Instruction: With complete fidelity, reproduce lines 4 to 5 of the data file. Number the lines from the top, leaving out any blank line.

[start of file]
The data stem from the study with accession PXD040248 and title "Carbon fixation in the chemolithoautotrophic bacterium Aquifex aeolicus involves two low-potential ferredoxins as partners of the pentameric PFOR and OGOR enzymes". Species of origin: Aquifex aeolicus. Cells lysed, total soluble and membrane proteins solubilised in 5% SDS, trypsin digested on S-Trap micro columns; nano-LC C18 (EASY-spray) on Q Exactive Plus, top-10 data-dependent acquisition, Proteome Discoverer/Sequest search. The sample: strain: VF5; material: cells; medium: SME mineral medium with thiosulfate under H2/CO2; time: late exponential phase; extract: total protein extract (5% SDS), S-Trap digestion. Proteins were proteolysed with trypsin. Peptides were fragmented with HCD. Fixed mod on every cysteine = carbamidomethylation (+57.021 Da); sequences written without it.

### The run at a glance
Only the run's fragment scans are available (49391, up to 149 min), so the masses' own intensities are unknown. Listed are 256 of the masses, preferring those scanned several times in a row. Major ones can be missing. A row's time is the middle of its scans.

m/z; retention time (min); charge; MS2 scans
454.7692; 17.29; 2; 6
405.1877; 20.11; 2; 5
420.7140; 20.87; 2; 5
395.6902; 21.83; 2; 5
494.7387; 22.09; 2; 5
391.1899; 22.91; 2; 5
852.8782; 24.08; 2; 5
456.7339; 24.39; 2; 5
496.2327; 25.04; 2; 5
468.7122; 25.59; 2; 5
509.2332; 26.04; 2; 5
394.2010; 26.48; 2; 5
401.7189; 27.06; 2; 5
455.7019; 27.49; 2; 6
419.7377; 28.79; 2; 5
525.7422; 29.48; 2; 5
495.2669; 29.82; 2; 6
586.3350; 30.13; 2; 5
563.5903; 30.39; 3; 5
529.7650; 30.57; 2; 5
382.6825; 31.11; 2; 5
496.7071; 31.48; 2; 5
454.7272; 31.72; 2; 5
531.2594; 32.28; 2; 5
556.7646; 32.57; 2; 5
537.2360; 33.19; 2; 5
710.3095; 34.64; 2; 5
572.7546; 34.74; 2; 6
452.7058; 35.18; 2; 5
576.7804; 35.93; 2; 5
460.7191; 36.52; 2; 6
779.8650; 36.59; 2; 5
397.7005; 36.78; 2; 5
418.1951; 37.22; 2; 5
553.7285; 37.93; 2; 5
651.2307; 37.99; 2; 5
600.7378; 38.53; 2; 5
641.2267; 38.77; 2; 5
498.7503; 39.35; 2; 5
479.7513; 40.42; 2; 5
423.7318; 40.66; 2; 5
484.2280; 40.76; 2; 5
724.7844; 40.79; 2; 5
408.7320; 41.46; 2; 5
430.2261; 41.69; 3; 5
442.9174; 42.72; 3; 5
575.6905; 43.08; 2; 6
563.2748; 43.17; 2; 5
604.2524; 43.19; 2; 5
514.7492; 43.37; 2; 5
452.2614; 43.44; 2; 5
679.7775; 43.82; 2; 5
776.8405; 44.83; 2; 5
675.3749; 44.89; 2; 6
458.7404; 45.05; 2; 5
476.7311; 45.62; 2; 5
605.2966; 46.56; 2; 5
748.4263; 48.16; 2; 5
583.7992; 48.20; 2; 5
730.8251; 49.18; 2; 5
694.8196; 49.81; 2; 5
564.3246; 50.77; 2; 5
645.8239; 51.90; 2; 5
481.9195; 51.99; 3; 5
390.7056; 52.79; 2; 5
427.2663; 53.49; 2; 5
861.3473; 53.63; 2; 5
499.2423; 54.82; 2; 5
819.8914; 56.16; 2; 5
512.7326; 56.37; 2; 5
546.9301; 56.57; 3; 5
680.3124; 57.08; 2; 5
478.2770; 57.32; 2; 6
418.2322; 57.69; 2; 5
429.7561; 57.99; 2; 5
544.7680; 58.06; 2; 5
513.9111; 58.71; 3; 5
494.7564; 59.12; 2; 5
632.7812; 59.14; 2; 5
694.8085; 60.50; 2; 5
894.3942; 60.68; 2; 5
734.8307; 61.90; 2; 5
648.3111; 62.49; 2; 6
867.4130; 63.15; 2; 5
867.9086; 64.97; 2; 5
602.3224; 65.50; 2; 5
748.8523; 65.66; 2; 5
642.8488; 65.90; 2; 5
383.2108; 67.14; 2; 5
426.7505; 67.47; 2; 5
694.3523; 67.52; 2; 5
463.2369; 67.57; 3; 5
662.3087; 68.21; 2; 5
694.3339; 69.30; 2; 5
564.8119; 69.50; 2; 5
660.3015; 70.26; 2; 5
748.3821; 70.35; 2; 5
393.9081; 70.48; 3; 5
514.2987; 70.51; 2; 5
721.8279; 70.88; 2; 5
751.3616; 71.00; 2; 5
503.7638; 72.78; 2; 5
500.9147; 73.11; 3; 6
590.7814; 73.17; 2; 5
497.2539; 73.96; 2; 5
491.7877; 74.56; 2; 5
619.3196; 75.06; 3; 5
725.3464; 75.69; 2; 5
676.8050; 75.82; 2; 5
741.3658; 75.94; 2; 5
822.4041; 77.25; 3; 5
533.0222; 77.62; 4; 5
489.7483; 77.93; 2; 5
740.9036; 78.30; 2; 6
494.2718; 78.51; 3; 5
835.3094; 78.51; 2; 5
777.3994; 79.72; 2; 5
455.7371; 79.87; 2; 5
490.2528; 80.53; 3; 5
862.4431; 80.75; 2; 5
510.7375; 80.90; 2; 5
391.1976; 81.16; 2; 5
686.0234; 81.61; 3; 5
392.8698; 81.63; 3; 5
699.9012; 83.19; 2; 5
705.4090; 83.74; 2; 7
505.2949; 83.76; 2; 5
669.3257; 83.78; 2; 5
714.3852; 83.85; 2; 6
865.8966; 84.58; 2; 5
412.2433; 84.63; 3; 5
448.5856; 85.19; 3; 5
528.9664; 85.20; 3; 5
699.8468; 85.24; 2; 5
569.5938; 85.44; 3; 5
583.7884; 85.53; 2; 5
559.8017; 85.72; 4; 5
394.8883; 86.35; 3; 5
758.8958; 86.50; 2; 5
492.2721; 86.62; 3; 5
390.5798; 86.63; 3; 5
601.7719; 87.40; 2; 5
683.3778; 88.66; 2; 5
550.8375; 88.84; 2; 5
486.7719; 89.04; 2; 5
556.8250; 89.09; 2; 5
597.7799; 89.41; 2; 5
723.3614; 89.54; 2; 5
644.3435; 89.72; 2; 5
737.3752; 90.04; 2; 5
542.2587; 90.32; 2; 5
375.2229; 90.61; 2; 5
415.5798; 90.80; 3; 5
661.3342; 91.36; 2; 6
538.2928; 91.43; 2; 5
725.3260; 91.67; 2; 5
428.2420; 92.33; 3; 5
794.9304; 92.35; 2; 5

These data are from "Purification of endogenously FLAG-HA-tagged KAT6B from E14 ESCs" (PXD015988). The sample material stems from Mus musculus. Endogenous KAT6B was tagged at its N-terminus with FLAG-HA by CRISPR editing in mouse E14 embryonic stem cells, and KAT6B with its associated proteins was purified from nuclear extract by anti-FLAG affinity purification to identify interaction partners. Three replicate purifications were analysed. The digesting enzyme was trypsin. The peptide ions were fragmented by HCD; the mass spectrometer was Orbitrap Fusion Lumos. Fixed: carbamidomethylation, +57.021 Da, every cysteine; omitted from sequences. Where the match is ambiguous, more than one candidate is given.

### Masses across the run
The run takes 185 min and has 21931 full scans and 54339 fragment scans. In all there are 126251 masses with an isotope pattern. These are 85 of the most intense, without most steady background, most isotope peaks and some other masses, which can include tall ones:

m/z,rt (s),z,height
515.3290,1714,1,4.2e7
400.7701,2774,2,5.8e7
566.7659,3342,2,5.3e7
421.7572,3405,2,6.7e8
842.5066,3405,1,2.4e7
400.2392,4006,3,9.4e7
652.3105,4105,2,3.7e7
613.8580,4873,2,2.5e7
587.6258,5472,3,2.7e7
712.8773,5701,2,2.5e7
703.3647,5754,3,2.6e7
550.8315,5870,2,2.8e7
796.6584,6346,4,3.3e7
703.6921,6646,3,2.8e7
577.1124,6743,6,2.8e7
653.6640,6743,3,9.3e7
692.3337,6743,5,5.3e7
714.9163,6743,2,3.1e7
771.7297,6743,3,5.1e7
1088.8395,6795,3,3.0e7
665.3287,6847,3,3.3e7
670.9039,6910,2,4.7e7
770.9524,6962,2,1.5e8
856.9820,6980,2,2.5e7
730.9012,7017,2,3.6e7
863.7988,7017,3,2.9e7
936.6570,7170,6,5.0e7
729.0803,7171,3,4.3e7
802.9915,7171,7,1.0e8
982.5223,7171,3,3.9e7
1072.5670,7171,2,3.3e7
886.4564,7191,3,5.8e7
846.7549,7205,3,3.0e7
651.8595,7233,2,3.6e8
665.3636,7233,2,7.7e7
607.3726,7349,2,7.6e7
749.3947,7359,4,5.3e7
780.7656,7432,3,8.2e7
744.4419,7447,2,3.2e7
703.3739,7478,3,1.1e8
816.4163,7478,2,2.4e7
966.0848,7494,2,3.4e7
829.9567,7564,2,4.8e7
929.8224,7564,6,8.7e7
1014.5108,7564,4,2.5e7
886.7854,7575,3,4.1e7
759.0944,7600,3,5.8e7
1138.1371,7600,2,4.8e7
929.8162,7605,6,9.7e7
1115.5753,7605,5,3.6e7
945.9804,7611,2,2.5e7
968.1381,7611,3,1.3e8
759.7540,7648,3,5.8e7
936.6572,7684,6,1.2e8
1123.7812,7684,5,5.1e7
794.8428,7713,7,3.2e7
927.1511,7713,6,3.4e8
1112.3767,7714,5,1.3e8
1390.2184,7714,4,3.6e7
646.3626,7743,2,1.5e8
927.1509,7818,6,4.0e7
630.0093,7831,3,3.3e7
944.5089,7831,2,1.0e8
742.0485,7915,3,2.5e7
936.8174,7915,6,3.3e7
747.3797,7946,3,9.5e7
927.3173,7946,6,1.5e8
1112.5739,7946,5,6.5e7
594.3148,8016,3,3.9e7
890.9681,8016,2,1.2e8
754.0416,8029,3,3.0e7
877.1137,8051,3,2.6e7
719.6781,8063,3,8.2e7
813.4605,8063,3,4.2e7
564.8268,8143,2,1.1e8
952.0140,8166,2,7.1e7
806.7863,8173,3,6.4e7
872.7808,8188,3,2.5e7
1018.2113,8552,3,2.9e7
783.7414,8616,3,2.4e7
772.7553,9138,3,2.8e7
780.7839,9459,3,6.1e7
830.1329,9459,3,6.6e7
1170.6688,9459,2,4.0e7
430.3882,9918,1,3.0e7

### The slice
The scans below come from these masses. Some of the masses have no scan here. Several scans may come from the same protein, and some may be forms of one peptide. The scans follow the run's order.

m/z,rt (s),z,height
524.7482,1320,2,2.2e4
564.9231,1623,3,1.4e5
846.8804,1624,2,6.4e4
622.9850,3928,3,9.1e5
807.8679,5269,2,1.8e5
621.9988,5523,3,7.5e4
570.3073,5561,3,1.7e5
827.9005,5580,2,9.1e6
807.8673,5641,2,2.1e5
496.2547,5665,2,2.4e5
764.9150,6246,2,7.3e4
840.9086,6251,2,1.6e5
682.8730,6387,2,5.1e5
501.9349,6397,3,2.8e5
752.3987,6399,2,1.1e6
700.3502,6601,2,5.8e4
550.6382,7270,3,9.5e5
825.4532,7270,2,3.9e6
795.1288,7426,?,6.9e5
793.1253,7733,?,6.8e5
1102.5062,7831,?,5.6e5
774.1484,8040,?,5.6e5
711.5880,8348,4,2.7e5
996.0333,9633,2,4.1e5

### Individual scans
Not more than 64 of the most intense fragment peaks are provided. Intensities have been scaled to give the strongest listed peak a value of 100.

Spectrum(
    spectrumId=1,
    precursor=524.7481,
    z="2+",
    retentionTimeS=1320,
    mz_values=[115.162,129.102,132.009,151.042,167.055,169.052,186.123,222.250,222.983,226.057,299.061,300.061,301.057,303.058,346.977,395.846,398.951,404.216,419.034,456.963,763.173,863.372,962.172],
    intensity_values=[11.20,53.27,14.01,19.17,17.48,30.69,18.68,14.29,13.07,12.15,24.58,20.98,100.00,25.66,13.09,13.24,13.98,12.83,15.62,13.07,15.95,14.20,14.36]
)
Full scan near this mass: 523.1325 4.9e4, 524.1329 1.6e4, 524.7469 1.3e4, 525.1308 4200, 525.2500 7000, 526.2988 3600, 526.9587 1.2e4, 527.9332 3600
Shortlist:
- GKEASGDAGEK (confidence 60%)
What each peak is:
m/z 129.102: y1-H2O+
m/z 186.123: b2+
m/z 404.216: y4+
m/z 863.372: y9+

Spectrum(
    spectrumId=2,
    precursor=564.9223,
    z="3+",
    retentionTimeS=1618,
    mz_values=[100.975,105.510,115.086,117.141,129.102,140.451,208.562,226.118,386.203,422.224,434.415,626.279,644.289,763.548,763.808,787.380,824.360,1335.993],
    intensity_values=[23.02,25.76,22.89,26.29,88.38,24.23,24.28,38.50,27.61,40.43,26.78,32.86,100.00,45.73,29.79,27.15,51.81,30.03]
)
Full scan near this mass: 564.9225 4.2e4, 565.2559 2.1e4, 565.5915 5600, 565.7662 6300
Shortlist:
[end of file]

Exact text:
m/z; retention time (min); charge; MS2 scans
454.7692; 17.29; 2; 6